What is coming down the pike in defoliation technology?

Andrade is in the early test stages of proximal sensing technology tests to improve the efficiency and effectiveness of chemical applications in cotton.

For several years, Andrade, a precision agriculture specialist, and UA research specialist John Heun, have conducted trials with proximal sensing using optical spectral sensors to measure canopy color reflectance in field crops including wheat.

The goal is to determine the field areas slower in plant development and then apply extra nitrogen and other inputs to speed the plants to optimal development.

Andrade and Heun are applying the same principle to cotton in the early-mid season, but with a secondary benefit at defoliation time.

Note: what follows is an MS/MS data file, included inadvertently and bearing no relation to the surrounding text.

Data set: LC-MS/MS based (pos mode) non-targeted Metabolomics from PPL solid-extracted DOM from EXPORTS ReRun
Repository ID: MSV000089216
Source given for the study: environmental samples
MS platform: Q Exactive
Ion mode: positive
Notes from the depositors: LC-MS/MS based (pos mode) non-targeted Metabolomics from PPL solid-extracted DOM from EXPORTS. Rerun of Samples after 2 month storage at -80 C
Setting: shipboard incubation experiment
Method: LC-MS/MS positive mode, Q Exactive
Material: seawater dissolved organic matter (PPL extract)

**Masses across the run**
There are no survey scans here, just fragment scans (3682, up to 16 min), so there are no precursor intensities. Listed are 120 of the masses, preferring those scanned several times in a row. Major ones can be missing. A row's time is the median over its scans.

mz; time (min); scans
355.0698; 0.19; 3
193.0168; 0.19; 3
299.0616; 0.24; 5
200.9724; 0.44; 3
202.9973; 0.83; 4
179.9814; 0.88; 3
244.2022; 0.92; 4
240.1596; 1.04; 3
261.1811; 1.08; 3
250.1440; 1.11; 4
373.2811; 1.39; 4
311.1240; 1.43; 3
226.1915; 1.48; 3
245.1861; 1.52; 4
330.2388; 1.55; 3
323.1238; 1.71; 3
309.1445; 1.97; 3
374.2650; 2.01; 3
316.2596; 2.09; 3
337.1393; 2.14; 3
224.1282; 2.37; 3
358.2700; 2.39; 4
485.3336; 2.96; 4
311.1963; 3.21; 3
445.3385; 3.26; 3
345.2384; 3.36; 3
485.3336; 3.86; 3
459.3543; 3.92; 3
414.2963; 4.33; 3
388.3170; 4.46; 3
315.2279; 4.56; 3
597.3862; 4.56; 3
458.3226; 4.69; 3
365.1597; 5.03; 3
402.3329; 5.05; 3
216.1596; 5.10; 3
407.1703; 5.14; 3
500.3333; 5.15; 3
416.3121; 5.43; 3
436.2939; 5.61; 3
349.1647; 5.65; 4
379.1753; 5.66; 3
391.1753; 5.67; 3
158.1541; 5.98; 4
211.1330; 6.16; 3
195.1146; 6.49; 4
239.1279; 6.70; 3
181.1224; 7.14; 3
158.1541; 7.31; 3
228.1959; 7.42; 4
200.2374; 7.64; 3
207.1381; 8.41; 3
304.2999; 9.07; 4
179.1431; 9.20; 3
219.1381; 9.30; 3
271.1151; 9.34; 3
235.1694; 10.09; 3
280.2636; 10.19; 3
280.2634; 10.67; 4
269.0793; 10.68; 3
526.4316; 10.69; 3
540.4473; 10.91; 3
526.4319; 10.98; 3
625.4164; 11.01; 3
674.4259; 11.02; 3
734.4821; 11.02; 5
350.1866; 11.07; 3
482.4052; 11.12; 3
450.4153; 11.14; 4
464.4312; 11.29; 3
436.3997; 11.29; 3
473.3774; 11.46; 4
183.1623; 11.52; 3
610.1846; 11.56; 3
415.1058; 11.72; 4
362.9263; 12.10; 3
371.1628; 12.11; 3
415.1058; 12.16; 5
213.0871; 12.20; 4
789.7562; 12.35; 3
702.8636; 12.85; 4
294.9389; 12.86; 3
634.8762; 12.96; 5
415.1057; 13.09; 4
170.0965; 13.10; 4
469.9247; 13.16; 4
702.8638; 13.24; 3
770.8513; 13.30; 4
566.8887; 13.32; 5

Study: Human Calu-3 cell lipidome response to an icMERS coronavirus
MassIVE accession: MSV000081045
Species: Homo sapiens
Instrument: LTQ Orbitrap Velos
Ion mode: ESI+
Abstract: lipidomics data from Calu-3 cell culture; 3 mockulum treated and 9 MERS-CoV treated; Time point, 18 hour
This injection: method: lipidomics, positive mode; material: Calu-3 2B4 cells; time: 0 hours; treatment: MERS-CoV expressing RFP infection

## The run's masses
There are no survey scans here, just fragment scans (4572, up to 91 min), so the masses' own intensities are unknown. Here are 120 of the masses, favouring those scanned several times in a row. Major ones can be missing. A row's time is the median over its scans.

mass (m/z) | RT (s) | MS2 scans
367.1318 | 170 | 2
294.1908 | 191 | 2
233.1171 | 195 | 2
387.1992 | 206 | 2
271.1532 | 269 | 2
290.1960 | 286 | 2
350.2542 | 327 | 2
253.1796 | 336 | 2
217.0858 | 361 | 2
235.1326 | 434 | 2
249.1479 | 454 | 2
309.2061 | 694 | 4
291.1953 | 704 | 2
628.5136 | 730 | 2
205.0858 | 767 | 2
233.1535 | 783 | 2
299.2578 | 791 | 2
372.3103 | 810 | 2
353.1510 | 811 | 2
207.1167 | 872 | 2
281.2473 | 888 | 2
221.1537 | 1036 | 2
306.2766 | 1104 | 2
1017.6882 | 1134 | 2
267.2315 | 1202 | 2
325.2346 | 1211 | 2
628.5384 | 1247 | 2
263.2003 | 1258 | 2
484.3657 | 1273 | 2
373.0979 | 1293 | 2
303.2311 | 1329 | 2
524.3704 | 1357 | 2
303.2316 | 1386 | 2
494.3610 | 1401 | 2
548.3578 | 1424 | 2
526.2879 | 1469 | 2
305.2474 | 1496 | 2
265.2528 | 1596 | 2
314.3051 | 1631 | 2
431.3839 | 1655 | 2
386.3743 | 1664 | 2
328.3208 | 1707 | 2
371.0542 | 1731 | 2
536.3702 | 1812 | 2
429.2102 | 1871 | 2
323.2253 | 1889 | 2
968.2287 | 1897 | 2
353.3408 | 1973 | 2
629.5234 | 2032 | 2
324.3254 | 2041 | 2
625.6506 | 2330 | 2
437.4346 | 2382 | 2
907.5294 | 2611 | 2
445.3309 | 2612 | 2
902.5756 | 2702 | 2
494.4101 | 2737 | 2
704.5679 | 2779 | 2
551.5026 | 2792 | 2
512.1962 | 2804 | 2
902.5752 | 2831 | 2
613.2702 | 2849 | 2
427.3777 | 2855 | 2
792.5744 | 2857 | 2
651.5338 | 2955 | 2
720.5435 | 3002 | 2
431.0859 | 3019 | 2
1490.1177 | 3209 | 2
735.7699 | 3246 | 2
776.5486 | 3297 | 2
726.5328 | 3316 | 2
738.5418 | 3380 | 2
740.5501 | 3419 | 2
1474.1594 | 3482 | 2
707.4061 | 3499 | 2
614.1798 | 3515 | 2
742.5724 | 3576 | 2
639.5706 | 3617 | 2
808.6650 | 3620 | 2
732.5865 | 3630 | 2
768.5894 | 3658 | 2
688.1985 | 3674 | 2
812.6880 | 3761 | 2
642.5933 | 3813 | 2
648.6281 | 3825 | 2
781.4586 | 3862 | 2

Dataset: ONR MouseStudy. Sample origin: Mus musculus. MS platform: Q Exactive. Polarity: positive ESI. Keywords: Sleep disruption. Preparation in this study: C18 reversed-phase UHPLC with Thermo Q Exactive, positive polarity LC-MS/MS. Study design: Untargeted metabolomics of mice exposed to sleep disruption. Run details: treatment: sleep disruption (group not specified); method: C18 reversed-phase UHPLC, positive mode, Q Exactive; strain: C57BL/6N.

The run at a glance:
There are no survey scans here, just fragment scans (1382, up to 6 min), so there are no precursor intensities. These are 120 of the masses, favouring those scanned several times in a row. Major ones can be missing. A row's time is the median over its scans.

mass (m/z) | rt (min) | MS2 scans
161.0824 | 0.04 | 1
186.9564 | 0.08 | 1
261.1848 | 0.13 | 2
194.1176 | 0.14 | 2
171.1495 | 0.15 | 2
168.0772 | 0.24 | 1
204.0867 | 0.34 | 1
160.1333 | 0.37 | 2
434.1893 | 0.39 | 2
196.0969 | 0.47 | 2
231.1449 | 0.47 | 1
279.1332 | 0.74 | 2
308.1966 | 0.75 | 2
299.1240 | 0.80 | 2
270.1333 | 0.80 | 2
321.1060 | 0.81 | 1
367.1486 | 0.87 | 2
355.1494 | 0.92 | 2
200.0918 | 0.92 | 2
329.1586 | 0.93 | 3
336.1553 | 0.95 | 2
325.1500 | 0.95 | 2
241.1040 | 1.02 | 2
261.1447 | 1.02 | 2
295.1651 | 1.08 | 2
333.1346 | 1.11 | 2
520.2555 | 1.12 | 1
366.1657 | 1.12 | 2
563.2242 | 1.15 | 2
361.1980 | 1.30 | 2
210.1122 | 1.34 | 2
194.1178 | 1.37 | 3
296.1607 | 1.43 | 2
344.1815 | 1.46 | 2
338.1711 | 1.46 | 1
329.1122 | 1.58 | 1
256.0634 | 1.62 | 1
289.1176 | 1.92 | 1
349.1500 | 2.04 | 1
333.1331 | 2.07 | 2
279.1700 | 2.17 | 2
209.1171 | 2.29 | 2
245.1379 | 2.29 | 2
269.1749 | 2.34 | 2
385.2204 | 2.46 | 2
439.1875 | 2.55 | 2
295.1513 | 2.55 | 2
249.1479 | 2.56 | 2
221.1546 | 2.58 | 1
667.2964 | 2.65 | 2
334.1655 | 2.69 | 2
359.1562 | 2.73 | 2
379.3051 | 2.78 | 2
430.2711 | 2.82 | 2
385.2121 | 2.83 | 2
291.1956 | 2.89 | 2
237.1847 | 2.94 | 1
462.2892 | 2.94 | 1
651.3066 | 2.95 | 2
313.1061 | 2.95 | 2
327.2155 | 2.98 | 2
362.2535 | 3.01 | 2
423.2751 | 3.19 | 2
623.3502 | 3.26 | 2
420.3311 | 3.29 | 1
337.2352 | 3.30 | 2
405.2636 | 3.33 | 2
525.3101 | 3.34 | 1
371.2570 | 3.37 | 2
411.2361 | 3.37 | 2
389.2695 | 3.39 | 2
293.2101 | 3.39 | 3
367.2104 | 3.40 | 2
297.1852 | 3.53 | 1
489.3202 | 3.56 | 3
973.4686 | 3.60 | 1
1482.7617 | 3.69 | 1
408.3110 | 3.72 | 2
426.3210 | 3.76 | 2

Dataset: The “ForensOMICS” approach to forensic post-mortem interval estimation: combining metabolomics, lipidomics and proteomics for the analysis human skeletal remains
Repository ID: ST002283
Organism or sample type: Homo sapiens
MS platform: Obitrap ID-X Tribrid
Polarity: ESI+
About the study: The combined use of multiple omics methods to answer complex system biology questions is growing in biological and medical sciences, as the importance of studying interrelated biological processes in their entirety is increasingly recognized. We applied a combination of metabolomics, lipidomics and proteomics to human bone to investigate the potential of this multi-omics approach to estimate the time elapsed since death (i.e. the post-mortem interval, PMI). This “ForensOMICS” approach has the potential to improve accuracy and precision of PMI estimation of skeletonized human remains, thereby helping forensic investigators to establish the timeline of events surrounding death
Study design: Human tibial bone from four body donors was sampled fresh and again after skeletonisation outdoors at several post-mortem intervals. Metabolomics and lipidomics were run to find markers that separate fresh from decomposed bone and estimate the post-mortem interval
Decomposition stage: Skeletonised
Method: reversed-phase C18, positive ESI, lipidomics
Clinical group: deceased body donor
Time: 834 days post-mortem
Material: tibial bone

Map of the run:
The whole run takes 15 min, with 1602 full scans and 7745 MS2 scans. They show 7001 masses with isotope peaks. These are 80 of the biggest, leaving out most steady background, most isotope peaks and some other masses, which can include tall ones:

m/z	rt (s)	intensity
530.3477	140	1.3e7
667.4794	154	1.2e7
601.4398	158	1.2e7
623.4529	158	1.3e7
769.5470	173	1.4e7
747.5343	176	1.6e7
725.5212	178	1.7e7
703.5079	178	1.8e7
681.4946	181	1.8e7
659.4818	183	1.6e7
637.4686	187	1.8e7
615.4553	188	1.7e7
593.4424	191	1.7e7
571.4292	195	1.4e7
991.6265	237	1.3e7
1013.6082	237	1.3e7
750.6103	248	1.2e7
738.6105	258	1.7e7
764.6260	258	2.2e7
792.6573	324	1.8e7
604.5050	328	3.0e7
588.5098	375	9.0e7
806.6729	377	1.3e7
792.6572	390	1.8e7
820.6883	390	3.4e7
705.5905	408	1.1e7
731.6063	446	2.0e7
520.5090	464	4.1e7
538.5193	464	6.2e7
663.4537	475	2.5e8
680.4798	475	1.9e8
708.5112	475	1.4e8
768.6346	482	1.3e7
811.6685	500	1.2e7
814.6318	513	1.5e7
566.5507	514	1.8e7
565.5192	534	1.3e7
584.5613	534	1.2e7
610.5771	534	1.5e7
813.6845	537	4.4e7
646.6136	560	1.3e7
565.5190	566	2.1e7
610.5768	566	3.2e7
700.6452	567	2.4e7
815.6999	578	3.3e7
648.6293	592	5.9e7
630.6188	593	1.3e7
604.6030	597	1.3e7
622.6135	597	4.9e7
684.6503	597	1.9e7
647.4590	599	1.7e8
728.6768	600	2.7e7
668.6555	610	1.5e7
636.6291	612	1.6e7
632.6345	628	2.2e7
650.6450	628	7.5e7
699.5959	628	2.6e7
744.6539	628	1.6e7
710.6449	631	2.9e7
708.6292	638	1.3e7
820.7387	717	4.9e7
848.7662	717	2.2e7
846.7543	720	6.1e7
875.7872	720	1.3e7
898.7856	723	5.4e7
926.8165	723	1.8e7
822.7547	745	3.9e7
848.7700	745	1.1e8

During the defoliation spray process, sensors mounted on the front of a rig would record the latest color-based plant development information. The “electronic eyes” detect areas where plants remain physiologically active by looking at the absorption of red light by the green leaves. The defoliation sprayer, located on the back of the rig, would apply higher rates of defoliant so the entire field is defoliated more effectively.

Andrade and Heun are also testing infrared thermometry to detect active growth in the plant by examining cooler canopy temperatures. The goal is to combine canopy temperature and light reflectance information to enhance the real-time detection of active growth in the cotton plant. This research is financially supported by Cotton Incorporated.

“In the early-mid season, our sensor-based approach is looking into ways to improve crop management to help the crop develop healthy growth with high yield potential in terms of defoliation management,” Andrade said. “The greatest benefit of this technology will come from time efficiencies. The chemical defoliation process would be more effective with the first application of defoliant so growers can more quickly move into harvest.”